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Are there any mathematical departments which present the course "elementary physics" for pure math undergraduate students, separately?

Is there a way to present this course with the most pure mathematical manner?

I remember finding a PDF file, many years ago, titled "Lectures on physics". It was a graduate level lecture, written by a mathematician. In that lecture, one could not find any technical physical words. Instead, it contained only mathematical descriptions of physical systems, for example: Hamiltonian system, symplectic geometry, etc.

Unfortunately I lost that PDF file and cannot find it again. It was a lecture from Michigan university. I do not even remember the name of that author but if I am not mistaken his name was 'Idaglu' (or some thing like this) from Michigan. Can anyone help me find that lecture again?

Is there an undergraduate version of the above graduate level lecture?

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While I did not attend any elementary physics courses by mathematicians for mathematicians, I did attend a curriculum of courses called "Mathematical Physics" held by mathematicians for mathematicians and physicists. In terms of physics and mathematics, they were some kind of advanced level course - it helped if you knew linear algebra, calculus and the basic concepts of theoretical physics. The courses were:

  1. Classical Mechanics (including geometrical aspects, dynamical systems and Hamiltonian and Lagrangian mechanics). The lecture notes (in German) can be found here.

  2. Statistical Mechanics (including topics like entropy and phase transitions). The lecture notes (in German) can be found here.

  3. Quantum Theory/Operator Theory for Hilbert spaces: Based on the books by Reed/Simon, this was a 1.5-year course providing all the important tools for quantum mechanics and dipping into some interesting aspects of quantum mechanics.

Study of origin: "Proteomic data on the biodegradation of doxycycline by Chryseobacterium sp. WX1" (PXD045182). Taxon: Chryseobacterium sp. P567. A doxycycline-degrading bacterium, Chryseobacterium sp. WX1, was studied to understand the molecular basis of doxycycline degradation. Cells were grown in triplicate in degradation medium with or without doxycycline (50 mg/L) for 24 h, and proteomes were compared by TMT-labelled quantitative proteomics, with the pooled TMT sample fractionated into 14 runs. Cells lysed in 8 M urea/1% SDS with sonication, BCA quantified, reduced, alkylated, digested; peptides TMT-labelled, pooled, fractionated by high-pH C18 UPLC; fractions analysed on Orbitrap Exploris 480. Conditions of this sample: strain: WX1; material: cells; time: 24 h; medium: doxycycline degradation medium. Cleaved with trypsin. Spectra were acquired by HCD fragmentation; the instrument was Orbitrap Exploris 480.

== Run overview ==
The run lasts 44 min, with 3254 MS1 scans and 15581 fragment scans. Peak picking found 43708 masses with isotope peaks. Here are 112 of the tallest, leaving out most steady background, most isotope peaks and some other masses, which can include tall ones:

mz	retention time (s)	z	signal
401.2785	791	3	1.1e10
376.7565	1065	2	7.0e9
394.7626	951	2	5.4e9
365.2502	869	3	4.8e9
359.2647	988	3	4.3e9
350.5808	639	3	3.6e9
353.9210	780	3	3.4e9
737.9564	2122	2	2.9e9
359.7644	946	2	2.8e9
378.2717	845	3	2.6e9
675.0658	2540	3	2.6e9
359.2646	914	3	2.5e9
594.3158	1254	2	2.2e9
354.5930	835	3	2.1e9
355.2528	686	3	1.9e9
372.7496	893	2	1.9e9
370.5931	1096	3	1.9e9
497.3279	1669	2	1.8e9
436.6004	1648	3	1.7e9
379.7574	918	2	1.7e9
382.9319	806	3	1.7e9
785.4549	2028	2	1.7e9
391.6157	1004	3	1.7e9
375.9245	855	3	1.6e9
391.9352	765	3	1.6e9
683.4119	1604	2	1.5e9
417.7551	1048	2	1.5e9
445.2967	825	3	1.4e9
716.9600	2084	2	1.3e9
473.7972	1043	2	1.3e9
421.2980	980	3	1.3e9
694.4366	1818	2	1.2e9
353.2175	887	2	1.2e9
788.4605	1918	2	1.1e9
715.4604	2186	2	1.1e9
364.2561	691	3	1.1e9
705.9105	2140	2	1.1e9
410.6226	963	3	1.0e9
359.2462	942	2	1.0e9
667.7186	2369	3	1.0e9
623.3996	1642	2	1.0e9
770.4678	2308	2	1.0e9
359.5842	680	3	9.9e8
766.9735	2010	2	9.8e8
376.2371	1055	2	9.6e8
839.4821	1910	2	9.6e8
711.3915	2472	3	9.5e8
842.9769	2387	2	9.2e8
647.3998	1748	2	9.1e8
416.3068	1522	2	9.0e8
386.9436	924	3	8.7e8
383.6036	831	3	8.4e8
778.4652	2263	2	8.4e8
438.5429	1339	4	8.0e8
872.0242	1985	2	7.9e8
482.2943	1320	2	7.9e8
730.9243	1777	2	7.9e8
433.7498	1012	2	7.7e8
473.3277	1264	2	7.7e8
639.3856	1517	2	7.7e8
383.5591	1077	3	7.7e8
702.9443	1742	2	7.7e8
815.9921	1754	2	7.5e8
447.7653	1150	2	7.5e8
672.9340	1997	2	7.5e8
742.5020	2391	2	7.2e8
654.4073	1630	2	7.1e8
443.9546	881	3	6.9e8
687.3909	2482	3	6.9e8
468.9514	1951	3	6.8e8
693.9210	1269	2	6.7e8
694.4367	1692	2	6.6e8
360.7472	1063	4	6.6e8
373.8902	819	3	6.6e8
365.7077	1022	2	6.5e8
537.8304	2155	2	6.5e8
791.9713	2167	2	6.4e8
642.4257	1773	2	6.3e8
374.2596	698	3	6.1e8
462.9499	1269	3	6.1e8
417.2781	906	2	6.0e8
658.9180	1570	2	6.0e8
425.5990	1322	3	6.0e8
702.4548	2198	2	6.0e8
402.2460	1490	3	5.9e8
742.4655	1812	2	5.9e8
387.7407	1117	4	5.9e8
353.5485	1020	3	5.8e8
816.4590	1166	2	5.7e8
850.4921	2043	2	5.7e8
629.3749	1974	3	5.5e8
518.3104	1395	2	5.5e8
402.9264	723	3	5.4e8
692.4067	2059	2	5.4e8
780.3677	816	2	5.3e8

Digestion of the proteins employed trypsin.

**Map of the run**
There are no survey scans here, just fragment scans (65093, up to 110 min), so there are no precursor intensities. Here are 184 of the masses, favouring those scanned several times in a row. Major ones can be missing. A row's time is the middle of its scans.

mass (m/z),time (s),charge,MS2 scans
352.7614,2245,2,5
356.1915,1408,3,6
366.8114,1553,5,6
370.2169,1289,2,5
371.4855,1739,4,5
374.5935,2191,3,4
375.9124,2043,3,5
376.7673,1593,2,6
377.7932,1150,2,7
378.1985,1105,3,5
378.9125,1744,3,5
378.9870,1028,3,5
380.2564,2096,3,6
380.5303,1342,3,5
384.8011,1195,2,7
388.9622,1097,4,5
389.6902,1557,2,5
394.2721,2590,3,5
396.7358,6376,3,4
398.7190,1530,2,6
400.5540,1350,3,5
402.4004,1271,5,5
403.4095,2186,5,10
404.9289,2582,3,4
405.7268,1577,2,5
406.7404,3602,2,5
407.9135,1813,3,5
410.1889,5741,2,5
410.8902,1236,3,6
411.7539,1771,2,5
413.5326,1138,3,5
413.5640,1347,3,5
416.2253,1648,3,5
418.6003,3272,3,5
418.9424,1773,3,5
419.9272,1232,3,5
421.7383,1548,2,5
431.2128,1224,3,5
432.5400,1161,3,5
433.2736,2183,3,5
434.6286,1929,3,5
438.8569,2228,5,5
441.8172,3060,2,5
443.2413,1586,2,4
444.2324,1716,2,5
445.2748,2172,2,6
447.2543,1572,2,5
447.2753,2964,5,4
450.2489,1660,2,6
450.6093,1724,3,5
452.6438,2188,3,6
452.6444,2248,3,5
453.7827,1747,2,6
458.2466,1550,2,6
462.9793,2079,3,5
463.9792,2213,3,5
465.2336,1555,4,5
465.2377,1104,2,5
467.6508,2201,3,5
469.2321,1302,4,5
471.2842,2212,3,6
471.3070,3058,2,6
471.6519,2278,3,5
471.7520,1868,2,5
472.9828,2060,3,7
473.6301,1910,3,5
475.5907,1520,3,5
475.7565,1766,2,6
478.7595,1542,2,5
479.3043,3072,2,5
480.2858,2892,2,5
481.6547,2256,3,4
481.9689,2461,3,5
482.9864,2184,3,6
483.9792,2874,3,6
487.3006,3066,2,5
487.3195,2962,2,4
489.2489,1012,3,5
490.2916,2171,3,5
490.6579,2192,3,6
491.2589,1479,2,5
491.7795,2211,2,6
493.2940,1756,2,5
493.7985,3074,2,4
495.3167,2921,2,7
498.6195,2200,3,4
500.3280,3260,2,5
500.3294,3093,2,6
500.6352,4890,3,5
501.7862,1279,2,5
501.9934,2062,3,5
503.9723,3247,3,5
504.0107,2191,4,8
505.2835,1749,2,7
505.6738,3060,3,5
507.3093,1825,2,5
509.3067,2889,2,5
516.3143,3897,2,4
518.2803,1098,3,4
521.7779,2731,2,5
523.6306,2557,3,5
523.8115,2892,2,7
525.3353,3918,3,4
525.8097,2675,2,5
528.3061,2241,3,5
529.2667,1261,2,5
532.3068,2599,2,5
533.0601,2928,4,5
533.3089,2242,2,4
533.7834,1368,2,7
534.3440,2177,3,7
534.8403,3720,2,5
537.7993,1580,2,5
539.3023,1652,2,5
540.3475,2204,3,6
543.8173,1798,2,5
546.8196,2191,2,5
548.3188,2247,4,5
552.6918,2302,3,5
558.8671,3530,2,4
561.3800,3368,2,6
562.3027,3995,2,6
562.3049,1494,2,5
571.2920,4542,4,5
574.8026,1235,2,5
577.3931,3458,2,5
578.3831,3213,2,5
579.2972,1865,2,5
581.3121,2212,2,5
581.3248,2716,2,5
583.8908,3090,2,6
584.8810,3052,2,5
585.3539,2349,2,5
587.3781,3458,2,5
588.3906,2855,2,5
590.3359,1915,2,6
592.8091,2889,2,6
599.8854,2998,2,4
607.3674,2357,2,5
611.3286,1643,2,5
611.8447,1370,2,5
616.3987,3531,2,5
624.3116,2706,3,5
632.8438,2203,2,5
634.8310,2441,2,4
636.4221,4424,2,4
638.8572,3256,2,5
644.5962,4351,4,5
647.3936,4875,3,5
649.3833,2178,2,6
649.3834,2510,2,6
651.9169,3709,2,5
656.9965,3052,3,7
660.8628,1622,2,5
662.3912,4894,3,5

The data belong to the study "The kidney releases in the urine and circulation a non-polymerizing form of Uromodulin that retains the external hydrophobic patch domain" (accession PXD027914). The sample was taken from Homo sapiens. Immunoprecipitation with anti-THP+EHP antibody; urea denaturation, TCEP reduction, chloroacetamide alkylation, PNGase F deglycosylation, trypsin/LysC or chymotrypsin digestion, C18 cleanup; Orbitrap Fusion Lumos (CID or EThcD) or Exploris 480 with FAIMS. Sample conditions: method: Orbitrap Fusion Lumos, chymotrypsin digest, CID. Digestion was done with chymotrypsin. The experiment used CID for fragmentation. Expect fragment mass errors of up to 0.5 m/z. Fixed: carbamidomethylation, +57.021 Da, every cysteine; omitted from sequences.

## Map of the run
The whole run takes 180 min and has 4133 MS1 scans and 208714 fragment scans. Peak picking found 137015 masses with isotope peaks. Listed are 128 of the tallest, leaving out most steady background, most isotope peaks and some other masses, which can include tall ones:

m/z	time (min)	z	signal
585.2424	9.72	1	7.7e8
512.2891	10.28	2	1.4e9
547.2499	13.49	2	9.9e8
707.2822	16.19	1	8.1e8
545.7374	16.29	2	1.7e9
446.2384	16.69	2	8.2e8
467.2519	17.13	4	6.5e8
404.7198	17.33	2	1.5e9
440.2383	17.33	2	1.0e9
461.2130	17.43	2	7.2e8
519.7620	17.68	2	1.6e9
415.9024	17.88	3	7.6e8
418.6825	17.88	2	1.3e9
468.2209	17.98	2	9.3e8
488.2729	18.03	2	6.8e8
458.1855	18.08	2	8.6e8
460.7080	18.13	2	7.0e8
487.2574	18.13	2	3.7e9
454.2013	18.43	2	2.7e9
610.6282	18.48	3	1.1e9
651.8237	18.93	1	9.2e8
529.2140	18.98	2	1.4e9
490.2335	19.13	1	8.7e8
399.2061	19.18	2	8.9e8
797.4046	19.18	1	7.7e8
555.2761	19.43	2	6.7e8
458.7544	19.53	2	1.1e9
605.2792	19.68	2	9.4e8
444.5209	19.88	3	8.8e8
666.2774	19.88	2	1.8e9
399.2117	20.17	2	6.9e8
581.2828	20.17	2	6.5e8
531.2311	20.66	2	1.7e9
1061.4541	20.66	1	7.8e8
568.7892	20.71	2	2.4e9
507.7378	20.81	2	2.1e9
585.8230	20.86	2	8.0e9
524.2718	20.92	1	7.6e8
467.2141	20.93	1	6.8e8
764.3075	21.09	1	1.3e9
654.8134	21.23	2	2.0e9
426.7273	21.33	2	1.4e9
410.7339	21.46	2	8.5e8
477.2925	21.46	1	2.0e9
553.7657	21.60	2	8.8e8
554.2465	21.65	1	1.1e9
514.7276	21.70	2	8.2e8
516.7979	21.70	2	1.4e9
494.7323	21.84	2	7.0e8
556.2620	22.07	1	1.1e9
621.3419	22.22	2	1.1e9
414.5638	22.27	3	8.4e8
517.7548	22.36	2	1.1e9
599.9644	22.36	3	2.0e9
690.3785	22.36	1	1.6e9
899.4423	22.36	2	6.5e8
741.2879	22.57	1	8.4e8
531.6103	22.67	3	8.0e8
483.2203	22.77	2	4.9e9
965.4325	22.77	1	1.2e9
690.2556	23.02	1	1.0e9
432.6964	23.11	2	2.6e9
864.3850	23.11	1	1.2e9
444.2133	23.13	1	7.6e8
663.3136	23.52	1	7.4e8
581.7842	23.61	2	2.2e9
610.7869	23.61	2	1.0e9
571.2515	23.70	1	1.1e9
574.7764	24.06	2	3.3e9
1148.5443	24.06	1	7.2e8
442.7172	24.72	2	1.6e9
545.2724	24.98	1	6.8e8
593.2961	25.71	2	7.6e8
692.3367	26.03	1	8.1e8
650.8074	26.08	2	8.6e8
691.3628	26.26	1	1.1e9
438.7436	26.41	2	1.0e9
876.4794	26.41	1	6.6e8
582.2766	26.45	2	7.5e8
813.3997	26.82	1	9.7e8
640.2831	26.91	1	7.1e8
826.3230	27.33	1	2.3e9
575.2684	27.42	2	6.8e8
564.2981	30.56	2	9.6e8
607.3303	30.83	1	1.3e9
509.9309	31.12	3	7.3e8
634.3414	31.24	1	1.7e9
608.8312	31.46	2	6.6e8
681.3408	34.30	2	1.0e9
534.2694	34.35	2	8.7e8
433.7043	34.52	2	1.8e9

4. Quantum Information Theory. There are preliminary lecture notes by A. Knauf in German, which I'm not going to link here.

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You might be interested in Brian C. Hall's book Quantum Theory for Mathematicians. The author writes on his webpage about the book:

This book aspires to be a self-contained and reasonably comprehensive treatment of quantum mechanics (excluding quantum field theory) from a mathematical perspective. No prior knowledge of physics is required, but only the basics of Hilbert spaces and real analysis.

See https://www3.nd.edu/~bhall/book/quantum.html for more information. There's also a helpful, detailed review on Amazon.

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  • $\begingroup$ Thank you very much for your answer. $\endgroup$ – Ali Taghavi Apr 11 at 20:04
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From a comment by Michael Joyce:

The notes are by Igor Dolgachev and can be accessed here: http://math.lsa.umich.edu/~idolga/lecturenotes.html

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  • $\begingroup$ Thank you very much for your answer and refreshment of Michael' s comment. Of course the answer form of this link help more people. Because some times SE participants do not check comments carefully but they read the answers. Thanks again for your attention to my question. $\endgroup$ – Ali Taghavi yesterday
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See Michael Spivak's "Physics for Mathematicians"

See also the notes that the book came from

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